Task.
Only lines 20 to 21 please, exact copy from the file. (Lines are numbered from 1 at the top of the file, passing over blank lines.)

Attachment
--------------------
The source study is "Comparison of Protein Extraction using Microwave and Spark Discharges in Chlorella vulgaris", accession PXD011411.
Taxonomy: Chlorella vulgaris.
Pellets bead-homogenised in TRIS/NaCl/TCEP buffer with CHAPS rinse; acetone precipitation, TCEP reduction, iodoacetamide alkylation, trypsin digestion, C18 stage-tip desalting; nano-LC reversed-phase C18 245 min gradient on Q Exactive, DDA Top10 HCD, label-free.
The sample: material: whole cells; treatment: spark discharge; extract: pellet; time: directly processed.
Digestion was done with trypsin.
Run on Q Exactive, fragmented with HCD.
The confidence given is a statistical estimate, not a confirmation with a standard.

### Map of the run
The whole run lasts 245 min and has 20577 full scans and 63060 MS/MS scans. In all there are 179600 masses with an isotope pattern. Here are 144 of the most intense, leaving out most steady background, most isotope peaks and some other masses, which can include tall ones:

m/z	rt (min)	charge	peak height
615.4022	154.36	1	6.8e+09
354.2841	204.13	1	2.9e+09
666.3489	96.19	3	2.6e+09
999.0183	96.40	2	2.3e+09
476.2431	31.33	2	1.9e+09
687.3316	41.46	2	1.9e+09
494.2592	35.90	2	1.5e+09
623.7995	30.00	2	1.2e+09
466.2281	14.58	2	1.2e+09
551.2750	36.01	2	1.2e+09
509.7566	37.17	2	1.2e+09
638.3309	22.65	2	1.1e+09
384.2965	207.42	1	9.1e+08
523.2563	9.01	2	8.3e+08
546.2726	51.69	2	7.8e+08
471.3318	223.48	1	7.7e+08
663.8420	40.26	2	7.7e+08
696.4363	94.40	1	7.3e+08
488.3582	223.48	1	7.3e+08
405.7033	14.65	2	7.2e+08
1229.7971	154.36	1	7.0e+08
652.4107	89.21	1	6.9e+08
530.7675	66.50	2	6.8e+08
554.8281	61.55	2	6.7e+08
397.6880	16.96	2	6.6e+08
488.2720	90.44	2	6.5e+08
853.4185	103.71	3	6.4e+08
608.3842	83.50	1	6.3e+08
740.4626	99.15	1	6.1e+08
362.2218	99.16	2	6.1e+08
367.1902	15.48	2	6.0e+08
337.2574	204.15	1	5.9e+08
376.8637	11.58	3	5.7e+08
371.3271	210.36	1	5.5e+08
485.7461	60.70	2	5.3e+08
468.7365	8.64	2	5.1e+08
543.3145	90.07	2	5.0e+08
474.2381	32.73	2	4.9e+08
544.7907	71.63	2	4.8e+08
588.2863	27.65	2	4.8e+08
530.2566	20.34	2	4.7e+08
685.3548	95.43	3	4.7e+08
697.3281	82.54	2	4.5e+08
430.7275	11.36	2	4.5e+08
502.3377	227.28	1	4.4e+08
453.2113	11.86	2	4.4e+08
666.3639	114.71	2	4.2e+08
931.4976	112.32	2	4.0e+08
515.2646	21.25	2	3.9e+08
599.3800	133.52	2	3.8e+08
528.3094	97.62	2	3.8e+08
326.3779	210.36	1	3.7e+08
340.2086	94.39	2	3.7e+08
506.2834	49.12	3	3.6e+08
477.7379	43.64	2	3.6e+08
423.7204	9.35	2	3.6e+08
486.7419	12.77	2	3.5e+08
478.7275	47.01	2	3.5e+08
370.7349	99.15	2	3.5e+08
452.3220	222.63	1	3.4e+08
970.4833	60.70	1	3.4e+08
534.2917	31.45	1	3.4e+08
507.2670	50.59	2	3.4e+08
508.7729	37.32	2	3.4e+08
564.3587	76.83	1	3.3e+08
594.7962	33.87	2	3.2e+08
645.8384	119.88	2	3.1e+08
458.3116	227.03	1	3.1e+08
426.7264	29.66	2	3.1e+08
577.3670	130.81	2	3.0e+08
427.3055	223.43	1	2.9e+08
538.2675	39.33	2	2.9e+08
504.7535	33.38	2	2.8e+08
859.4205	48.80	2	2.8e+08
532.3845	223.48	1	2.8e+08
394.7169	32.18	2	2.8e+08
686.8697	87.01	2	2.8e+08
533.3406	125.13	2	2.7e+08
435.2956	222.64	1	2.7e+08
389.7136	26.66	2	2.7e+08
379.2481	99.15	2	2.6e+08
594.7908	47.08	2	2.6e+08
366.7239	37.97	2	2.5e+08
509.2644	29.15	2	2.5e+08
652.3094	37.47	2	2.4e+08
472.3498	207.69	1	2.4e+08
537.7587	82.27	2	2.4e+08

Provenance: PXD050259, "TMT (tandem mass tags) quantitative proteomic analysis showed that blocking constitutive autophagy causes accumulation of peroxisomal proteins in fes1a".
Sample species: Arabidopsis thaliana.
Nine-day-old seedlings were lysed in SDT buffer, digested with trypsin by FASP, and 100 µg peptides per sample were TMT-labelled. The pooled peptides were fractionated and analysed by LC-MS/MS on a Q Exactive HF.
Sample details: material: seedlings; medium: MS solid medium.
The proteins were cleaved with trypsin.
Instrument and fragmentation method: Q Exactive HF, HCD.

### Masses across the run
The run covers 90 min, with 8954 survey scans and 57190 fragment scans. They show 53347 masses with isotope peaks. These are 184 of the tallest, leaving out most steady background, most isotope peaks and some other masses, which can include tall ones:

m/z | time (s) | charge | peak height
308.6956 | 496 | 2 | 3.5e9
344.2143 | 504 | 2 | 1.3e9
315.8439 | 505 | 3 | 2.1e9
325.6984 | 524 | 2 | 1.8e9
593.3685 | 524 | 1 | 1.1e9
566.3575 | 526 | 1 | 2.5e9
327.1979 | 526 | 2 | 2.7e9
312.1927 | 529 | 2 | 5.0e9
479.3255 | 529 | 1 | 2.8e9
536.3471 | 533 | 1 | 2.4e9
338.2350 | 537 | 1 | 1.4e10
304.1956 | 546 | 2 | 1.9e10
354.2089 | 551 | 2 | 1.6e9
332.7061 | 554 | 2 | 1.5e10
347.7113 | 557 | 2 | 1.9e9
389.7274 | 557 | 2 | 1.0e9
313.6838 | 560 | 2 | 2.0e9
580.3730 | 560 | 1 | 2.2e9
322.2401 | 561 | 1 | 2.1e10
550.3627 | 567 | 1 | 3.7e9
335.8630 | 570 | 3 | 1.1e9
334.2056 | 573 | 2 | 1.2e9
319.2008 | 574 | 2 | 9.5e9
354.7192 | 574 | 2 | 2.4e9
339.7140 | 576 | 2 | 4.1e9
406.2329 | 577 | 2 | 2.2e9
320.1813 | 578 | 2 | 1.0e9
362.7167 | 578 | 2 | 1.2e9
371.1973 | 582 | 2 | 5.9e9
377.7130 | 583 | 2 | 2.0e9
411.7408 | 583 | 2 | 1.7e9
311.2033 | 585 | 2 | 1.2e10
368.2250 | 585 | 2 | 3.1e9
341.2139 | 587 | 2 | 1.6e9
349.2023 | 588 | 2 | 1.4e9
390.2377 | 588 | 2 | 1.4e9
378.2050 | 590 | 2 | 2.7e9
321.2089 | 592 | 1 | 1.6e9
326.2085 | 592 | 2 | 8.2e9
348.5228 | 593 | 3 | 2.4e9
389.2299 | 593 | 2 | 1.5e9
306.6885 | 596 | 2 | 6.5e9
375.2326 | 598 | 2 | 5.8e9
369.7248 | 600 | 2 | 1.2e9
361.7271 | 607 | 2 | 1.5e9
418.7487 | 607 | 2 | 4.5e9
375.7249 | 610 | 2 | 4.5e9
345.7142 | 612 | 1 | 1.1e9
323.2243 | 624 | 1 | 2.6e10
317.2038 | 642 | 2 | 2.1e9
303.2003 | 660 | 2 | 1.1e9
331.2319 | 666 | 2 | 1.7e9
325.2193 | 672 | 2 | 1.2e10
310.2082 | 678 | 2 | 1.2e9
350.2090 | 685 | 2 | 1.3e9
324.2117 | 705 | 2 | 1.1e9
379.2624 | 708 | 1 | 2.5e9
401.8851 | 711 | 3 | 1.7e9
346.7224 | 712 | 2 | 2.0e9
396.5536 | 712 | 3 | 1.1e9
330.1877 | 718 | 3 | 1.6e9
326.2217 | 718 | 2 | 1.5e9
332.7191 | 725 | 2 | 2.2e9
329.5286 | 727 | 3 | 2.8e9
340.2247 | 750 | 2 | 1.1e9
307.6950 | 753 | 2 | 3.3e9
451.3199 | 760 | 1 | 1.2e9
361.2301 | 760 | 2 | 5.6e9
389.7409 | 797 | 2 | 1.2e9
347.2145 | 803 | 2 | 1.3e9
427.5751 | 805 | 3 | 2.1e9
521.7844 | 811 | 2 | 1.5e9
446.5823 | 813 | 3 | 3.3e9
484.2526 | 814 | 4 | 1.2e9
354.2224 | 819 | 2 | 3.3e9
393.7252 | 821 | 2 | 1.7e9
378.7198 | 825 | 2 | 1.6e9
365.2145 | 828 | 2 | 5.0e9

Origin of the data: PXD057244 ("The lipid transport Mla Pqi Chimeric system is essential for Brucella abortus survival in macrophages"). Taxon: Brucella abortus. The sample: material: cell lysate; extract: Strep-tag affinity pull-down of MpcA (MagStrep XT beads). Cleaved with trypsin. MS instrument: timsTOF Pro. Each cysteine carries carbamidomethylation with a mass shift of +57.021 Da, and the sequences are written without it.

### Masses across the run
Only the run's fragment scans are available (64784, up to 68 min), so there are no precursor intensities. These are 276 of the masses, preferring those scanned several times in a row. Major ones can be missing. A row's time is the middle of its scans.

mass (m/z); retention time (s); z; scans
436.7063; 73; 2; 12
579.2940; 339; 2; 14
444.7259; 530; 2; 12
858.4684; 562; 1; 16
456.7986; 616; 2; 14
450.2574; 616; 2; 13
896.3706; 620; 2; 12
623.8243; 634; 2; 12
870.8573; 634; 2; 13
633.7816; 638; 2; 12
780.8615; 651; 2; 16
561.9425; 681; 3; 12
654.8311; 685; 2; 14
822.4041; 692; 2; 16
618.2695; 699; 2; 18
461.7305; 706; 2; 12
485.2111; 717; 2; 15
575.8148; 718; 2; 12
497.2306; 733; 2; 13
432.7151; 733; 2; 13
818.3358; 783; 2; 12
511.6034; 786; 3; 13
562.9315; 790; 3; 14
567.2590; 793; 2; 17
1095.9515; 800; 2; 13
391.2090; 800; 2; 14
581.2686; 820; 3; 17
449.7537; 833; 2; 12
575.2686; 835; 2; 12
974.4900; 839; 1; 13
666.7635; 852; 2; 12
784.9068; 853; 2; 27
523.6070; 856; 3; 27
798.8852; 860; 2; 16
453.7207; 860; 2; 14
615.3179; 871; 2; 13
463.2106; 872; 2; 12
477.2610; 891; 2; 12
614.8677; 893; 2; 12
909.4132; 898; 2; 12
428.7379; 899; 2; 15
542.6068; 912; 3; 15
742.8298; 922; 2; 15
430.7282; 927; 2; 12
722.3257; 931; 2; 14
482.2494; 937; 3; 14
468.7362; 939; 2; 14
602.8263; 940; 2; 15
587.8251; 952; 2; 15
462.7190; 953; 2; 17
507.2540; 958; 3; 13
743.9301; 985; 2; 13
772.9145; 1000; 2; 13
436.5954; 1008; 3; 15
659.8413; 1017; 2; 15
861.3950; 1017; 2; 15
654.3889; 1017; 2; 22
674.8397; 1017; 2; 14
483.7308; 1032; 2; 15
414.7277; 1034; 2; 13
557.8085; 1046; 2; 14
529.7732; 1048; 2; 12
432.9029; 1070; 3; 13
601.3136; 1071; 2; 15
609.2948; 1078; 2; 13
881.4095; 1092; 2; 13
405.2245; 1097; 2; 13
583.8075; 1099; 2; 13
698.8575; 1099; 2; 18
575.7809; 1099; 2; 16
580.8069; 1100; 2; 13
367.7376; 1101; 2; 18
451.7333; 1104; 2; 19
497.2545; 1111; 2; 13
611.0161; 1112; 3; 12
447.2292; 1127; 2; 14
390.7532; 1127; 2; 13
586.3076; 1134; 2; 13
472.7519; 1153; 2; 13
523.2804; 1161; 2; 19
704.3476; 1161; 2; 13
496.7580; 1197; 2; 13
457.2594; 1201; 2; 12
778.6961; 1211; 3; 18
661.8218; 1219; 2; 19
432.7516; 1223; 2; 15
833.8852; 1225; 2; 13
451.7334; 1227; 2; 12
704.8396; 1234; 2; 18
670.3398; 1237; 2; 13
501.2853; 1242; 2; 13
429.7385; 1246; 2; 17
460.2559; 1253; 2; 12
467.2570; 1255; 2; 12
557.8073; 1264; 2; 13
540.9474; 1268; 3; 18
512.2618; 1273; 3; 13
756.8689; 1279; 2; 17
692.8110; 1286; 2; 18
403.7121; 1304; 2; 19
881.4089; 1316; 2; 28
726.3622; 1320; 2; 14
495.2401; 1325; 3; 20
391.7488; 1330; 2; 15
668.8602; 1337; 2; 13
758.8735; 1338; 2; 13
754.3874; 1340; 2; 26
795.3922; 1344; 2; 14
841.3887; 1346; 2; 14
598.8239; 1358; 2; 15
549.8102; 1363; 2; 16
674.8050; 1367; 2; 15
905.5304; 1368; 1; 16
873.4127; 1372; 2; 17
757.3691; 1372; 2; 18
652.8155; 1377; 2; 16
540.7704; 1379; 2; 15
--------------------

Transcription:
551.2750	36.01	2	1.2e+09
509.7566	37.17	2	1.2e+09